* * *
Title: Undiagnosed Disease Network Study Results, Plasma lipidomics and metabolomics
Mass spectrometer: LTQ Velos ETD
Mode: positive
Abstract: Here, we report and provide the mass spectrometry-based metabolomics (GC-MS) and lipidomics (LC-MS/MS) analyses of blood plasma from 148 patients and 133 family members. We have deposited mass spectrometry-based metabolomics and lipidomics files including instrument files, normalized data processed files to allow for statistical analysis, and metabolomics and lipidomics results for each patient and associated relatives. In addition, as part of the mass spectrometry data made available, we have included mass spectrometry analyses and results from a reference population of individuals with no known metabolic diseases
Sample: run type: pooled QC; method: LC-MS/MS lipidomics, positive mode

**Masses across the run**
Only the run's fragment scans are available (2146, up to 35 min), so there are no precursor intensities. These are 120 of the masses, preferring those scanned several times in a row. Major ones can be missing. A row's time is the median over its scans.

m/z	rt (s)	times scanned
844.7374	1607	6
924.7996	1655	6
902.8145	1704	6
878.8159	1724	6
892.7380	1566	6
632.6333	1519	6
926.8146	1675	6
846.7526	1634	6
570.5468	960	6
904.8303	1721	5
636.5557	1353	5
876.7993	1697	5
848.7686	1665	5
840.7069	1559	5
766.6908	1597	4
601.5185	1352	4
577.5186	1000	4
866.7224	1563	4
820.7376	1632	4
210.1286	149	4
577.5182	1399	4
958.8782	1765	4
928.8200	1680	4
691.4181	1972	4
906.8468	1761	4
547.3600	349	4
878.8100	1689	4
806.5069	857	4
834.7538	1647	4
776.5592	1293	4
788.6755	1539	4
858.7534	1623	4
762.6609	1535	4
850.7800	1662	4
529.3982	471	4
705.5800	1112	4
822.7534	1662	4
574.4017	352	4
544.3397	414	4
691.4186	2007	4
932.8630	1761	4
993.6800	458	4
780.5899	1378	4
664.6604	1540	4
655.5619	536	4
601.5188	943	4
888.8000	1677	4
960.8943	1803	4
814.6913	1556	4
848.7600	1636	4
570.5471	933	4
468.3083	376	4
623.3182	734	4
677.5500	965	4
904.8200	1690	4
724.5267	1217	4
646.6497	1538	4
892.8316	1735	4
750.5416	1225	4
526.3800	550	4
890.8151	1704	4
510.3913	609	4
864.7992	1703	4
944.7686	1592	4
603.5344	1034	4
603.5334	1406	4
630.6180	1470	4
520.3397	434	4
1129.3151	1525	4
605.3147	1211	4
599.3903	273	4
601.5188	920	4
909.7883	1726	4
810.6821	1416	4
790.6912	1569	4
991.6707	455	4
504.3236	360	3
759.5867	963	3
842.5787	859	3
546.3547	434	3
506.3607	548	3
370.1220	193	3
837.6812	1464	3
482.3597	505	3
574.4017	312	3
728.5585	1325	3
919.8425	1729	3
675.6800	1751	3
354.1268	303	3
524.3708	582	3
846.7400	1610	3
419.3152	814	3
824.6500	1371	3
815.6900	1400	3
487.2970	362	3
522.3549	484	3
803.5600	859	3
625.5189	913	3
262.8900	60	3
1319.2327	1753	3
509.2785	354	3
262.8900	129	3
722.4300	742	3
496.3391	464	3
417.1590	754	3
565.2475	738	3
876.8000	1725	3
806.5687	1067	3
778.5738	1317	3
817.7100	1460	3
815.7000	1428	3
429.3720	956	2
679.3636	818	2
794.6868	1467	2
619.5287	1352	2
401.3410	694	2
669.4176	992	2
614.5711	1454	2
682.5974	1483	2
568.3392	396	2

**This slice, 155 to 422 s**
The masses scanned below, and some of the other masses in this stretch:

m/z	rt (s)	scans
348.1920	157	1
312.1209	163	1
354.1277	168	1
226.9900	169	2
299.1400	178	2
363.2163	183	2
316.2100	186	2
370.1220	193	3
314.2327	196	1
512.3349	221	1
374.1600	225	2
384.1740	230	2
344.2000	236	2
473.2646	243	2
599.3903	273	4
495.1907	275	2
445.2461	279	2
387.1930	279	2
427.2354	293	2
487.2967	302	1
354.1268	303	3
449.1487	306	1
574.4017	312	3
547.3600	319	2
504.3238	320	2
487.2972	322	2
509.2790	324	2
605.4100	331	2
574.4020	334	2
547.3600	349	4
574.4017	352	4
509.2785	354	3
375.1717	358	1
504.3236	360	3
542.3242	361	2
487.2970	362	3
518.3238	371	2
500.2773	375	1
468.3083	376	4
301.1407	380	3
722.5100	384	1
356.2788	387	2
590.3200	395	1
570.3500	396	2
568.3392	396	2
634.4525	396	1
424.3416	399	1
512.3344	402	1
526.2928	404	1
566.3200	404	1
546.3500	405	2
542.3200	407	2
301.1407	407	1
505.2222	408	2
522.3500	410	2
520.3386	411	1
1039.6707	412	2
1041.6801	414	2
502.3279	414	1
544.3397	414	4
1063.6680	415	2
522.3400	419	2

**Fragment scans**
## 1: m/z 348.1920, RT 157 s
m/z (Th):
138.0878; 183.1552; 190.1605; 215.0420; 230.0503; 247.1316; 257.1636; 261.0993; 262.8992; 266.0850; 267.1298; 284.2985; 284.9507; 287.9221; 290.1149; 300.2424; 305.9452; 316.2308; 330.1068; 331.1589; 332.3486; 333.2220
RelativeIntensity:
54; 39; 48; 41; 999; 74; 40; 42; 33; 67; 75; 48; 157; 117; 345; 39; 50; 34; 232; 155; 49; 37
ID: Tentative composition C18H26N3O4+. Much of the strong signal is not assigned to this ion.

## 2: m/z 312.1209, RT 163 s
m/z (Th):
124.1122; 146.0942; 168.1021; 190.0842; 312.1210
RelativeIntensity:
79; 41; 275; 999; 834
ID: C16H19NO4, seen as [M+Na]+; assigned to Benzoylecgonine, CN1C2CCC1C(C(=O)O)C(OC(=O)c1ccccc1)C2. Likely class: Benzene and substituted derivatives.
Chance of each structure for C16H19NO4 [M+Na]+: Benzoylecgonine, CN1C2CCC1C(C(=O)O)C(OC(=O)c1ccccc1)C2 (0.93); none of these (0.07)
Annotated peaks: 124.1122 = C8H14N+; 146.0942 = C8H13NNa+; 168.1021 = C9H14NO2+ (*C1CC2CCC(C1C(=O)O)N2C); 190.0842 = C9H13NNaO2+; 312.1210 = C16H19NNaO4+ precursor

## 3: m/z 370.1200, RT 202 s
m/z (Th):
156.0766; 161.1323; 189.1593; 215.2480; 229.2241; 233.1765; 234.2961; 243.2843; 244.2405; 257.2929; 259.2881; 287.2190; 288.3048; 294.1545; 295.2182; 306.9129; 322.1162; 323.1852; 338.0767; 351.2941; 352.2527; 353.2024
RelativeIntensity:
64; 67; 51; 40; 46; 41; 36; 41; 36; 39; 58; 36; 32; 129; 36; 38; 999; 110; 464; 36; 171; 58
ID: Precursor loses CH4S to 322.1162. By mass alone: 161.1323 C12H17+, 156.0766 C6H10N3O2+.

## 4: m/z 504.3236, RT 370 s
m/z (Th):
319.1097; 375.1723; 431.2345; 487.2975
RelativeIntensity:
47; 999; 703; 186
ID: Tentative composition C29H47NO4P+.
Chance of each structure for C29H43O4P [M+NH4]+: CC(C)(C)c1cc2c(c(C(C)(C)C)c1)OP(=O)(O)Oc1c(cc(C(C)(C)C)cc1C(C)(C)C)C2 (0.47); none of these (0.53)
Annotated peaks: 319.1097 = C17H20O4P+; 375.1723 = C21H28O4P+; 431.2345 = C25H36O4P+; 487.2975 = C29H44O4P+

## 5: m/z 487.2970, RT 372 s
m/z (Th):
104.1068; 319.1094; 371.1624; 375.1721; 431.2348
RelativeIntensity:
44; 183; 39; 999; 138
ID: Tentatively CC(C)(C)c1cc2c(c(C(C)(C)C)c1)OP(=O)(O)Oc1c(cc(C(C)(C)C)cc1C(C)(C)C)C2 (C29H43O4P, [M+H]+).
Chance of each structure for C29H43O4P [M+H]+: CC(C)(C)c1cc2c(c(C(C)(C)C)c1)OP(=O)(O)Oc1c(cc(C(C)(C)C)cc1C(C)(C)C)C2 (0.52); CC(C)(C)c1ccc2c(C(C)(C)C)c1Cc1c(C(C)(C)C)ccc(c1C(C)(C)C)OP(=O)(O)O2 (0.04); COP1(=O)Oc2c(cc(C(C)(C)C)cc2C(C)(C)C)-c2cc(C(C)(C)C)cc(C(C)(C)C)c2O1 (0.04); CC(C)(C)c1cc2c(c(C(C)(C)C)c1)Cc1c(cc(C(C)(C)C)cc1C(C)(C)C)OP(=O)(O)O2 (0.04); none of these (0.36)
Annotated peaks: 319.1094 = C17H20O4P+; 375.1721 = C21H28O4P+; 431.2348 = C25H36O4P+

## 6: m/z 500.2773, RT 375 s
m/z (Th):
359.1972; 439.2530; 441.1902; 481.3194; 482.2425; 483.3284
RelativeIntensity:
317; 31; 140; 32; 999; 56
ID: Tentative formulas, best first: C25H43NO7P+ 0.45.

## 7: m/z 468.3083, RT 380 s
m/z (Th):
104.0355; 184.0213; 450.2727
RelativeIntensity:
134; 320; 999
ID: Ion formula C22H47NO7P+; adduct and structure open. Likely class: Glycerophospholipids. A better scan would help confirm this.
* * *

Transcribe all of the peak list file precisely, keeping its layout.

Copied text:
Title: Undiagnosed Disease Network Study Results, Plasma lipidomics and metabolomics
Mass spectrometer: LTQ Velos ETD
Mode: positive
Abstract: Here, we report and provide the mass spectrometry-based metabolomics (GC-MS) and lipidomics (LC-MS/MS) analyses of blood plasma from 148 patients and 133 family members. We have deposited mass spectrometry-based metabolomics and lipidomics files including instrument files, normalized data processed files to allow for statistical analysis, and metabolomics and lipidomics results for each patient and associated relatives. In addition, as part of the mass spectrometry data made available, we have included mass spectrometry analyses and results from a reference population of individuals with no known metabolic diseases
Sample: run type: pooled QC; method: LC-MS/MS lipidomics, positive mode

**Masses across the run**
Only the run's fragment scans are available (2146, up to 35 min), so there are no precursor intensities. These are 120 of the masses, preferring those scanned several times in a row. Major ones can be missing. A row's time is the median over its scans.

m/z	rt (s)	times scanned
844.7374	1607	6
924.7996	1655	6
902.8145	1704	6
878.8159	1724	6
892.7380	1566	6
632.6333	1519	6
926.8146	1675	6
846.7526	1634	6
570.5468	960	6
904.8303	1721	5
636.5557	1353	5
876.7993	1697	5
848.7686	1665	5
840.7069	1559	5
766.6908	1597	4
601.5185	1352	4
577.5186	1000	4
866.7224	1563	4
820.7376	1632	4
210.1286	149	4
577.5182	1399	4
958.8782	1765	4
928.8200	1680	4
691.4181	1972	4
906.8468	1761	4
547.3600	349	4
878.8100	1689	4
806.5069	857	4
834.7538	1647	4
776.5592	1293	4
788.6755	1539	4
858.7534	1623	4
762.6609	1535	4
850.7800	1662	4
529.3982	471	4
705.5800	1112	4
822.7534	1662	4
574.4017	352	4
544.3397	414	4
691.4186	2007	4
932.8630	1761	4
993.6800	458	4
780.5899	1378	4
664.6604	1540	4
655.5619	536	4
601.5188	943	4
888.8000	1677	4
960.8943	1803	4
814.6913	1556	4
848.7600	1636	4
570.5471	933	4
468.3083	376	4
623.3182	734	4
677.5500	965	4
904.8200	1690	4
724.5267	1217	4
646.6497	1538	4
892.8316	1735	4
750.5416	1225	4
526.3800	550	4
890.8151	1704	4
510.3913	609	4
864.7992	1703	4
944.7686	1592	4
603.5344	1034	4
603.5334	1406	4
630.6180	1470	4
520.3397	434	4
1129.3151	1525	4
605.3147	1211	4
599.3903	273	4
601.5188	920	4
909.7883	1726	4
810.6821	1416	4
790.6912	1569	4
991.6707	455	4
504.3236	360	3
759.5867	963	3
842.5787	859	3
546.3547	434	3
506.3607	548	3
370.1220	193	3
837.6812	1464	3
482.3597	505	3
574.4017	312	3
728.5585	1325	3
919.8425	1729	3
675.6800	1751	3
354.1268	303	3
524.3708	582	3
846.7400	1610	3
419.3152	814	3
824.6500	1371	3
815.6900	1400	3
487.2970	362	3
522.3549	484	3
803.5600	859	3
625.5189	913	3
262.8900	60	3
1319.2327	1753	3
509.2785	354	3
262.8900	129	3
722.4300	742	3
496.3391	464	3
417.1590	754	3
565.2475	738	3
876.8000	1725	3
806.5687	1067	3
778.5738	1317	3
817.7100	1460	3
815.7000	1428	3
429.3720	956	2
679.3636	818	2
794.6868	1467	2
619.5287	1352	2
401.3410	694	2
669.4176	992	2
614.5711	1454	2
682.5974	1483	2
568.3392	396	2

**This slice, 155 to 422 s**
The masses scanned below, and some of the other masses in this stretch:

m/z	rt (s)	scans
348.1920	157	1
312.1209	163	1
354.1277	168	1
226.9900	169	2
299.1400	178	2
363.2163	183	2
316.2100	186	2
370.1220	193	3
314.2327	196	1
512.3349	221	1
374.1600	225	2
384.1740	230	2
344.2000	236	2
473.2646	243	2
599.3903	273	4
495.1907	275	2
445.2461	279	2
387.1930	279	2
427.2354	293	2
487.2967	302	1
354.1268	303	3
449.1487	306	1
574.4017	312	3
547.3600	319	2
504.3238	320	2
487.2972	322	2
509.2790	324	2
605.4100	331	2
574.4020	334	2
547.3600	349	4
574.4017	352	4
509.2785	354	3
375.1717	358	1
504.3236	360	3
542.3242	361	2
487.2970	362	3
518.3238	371	2
500.2773	375	1
468.3083	376	4
301.1407	380	3
722.5100	384	1
356.2788	387	2
590.3200	395	1
570.3500	396	2
568.3392	396	2
634.4525	396	1
424.3416	399	1
512.3344	402	1
526.2928	404	1
566.3200	404	1
546.3500	405	2
542.3200	407	2
301.1407	407	1
505.2222	408	2
522.3500	410	2
520.3386	411	1
1039.6707	412	2
1041.6801	414	2
502.3279	414	1
544.3397	414	4
1063.6680	415	2
522.3400	419	2

**Fragment scans**
## 1: m/z 348.1920, RT 157 s
m/z (Th):
138.0878; 183.1552; 190.1605; 215.0420; 230.0503; 247.1316; 257.1636; 261.0993; 262.8992; 266.0850; 267.1298; 284.2985; 284.9507; 287.9221; 290.1149; 300.2424; 305.9452; 316.2308; 330.1068; 331.1589; 332.3486; 333.2220
RelativeIntensity:
54; 39; 48; 41; 999; 74; 40; 42; 33; 67; 75; 48; 157; 117; 345; 39; 50; 34; 232; 155; 49; 37
ID: Tentative composition C18H26N3O4+. Much of the strong signal is not assigned to this ion.

## 2: m/z 312.1209, RT 163 s
m/z (Th):
124.1122; 146.0942; 168.1021; 190.0842; 312.1210
RelativeIntensity:
79; 41; 275; 999; 834
ID: C16H19NO4, seen as [M+Na]+; assigned to Benzoylecgonine, CN1C2CCC1C(C(=O)O)C(OC(=O)c1ccccc1)C2. Likely class: Benzene and substituted derivatives.
Chance of each structure for C16H19NO4 [M+Na]+: Benzoylecgonine, CN1C2CCC1C(C(=O)O)C(OC(=O)c1ccccc1)C2 (0.93); none of these (0.07)
Annotated peaks: 124.1122 = C8H14N+; 146.0942 = C8H13NNa+; 168.1021 = C9H14NO2+ (*C1CC2CCC(C1C(=O)O)N2C); 190.0842 = C9H13NNaO2+; 312.1210 = C16H19NNaO4+ precursor

## 3: m/z 370.1200, RT 202 s
m/z (Th):
156.0766; 161.1323; 189.1593; 215.2480; 229.2241; 233.1765; 234.2961; 243.2843; 244.2405; 257.2929; 259.2881; 287.2190; 288.3048; 294.1545; 295.2182; 306.9129; 322.1162; 323.1852; 338.0767; 351.2941; 352.2527; 353.2024
RelativeIntensity:
64; 67; 51; 40; 46; 41; 36; 41; 36; 39; 58; 36; 32; 129; 36; 38; 999; 110; 464; 36; 171; 58
ID: Precursor loses CH4S to 322.1162. By mass alone: 161.1323 C12H17+, 156.0766 C6H10N3O2+.

## 4: m/z 504.3236, RT 370 s
m/z (Th):
319.1097; 375.1723; 431.2345; 487.2975
RelativeIntensity:
47; 999; 703; 186
ID: Tentative composition C29H47NO4P+.
Chance of each structure for C29H43O4P [M+NH4]+: CC(C)(C)c1cc2c(c(C(C)(C)C)c1)OP(=O)(O)Oc1c(cc(C(C)(C)C)cc1C(C)(C)C)C2 (0.47); none of these (0.53)
Annotated peaks: 319.1097 = C17H20O4P+; 375.1723 = C21H28O4P+; 431.2345 = C25H36O4P+; 487.2975 = C29H44O4P+

## 5: m/z 487.2970, RT 372 s
m/z (Th):
104.1068; 319.1094; 371.1624; 375.1721; 431.2348
RelativeIntensity:
44; 183; 39; 999; 138
ID: Tentatively CC(C)(C)c1cc2c(c(C(C)(C)C)c1)OP(=O)(O)Oc1c(cc(C(C)(C)C)cc1C(C)(C)C)C2 (C29H43O4P, [M+H]+).
Chance of each structure for C29H43O4P [M+H]+: CC(C)(C)c1cc2c(c(C(C)(C)C)c1)OP(=O)(O)Oc1c(cc(C(C)(C)C)cc1C(C)(C)C)C2 (0.52); CC(C)(C)c1ccc2c(C(C)(C)C)c1Cc1c(C(C)(C)C)ccc(c1C(C)(C)C)OP(=O)(O)O2 (0.04); COP1(=O)Oc2c(cc(C(C)(C)C)cc2C(C)(C)C)-c2cc(C(C)(C)C)cc(C(C)(C)C)c2O1 (0.04); CC(C)(C)c1cc2c(c(C(C)(C)C)c1)Cc1c(cc(C(C)(C)C)cc1C(C)(C)C)OP(=O)(O)O2 (0.04); none of these (0.36)
Annotated peaks: 319.1094 = C17H20O4P+; 375.1721 = C21H28O4P+; 431.2348 = C25H36O4P+

## 6: m/z 500.2773, RT 375 s
m/z (Th):
359.1972; 439.2530; 441.1902; 481.3194; 482.2425; 483.3284
RelativeIntensity:
317; 31; 140; 32; 999; 56
ID: Tentative formulas, best first: C25H43NO7P+ 0.45.

## 7: m/z 468.3083, RT 380 s
m/z (Th):
104.0355; 184.0213; 450.2727
RelativeIntensity:
134; 320; 999
ID: Ion formula C22H47NO7P+; adduct and structure open. Likely class: Glycerophospholipids. A better scan would help confirm this.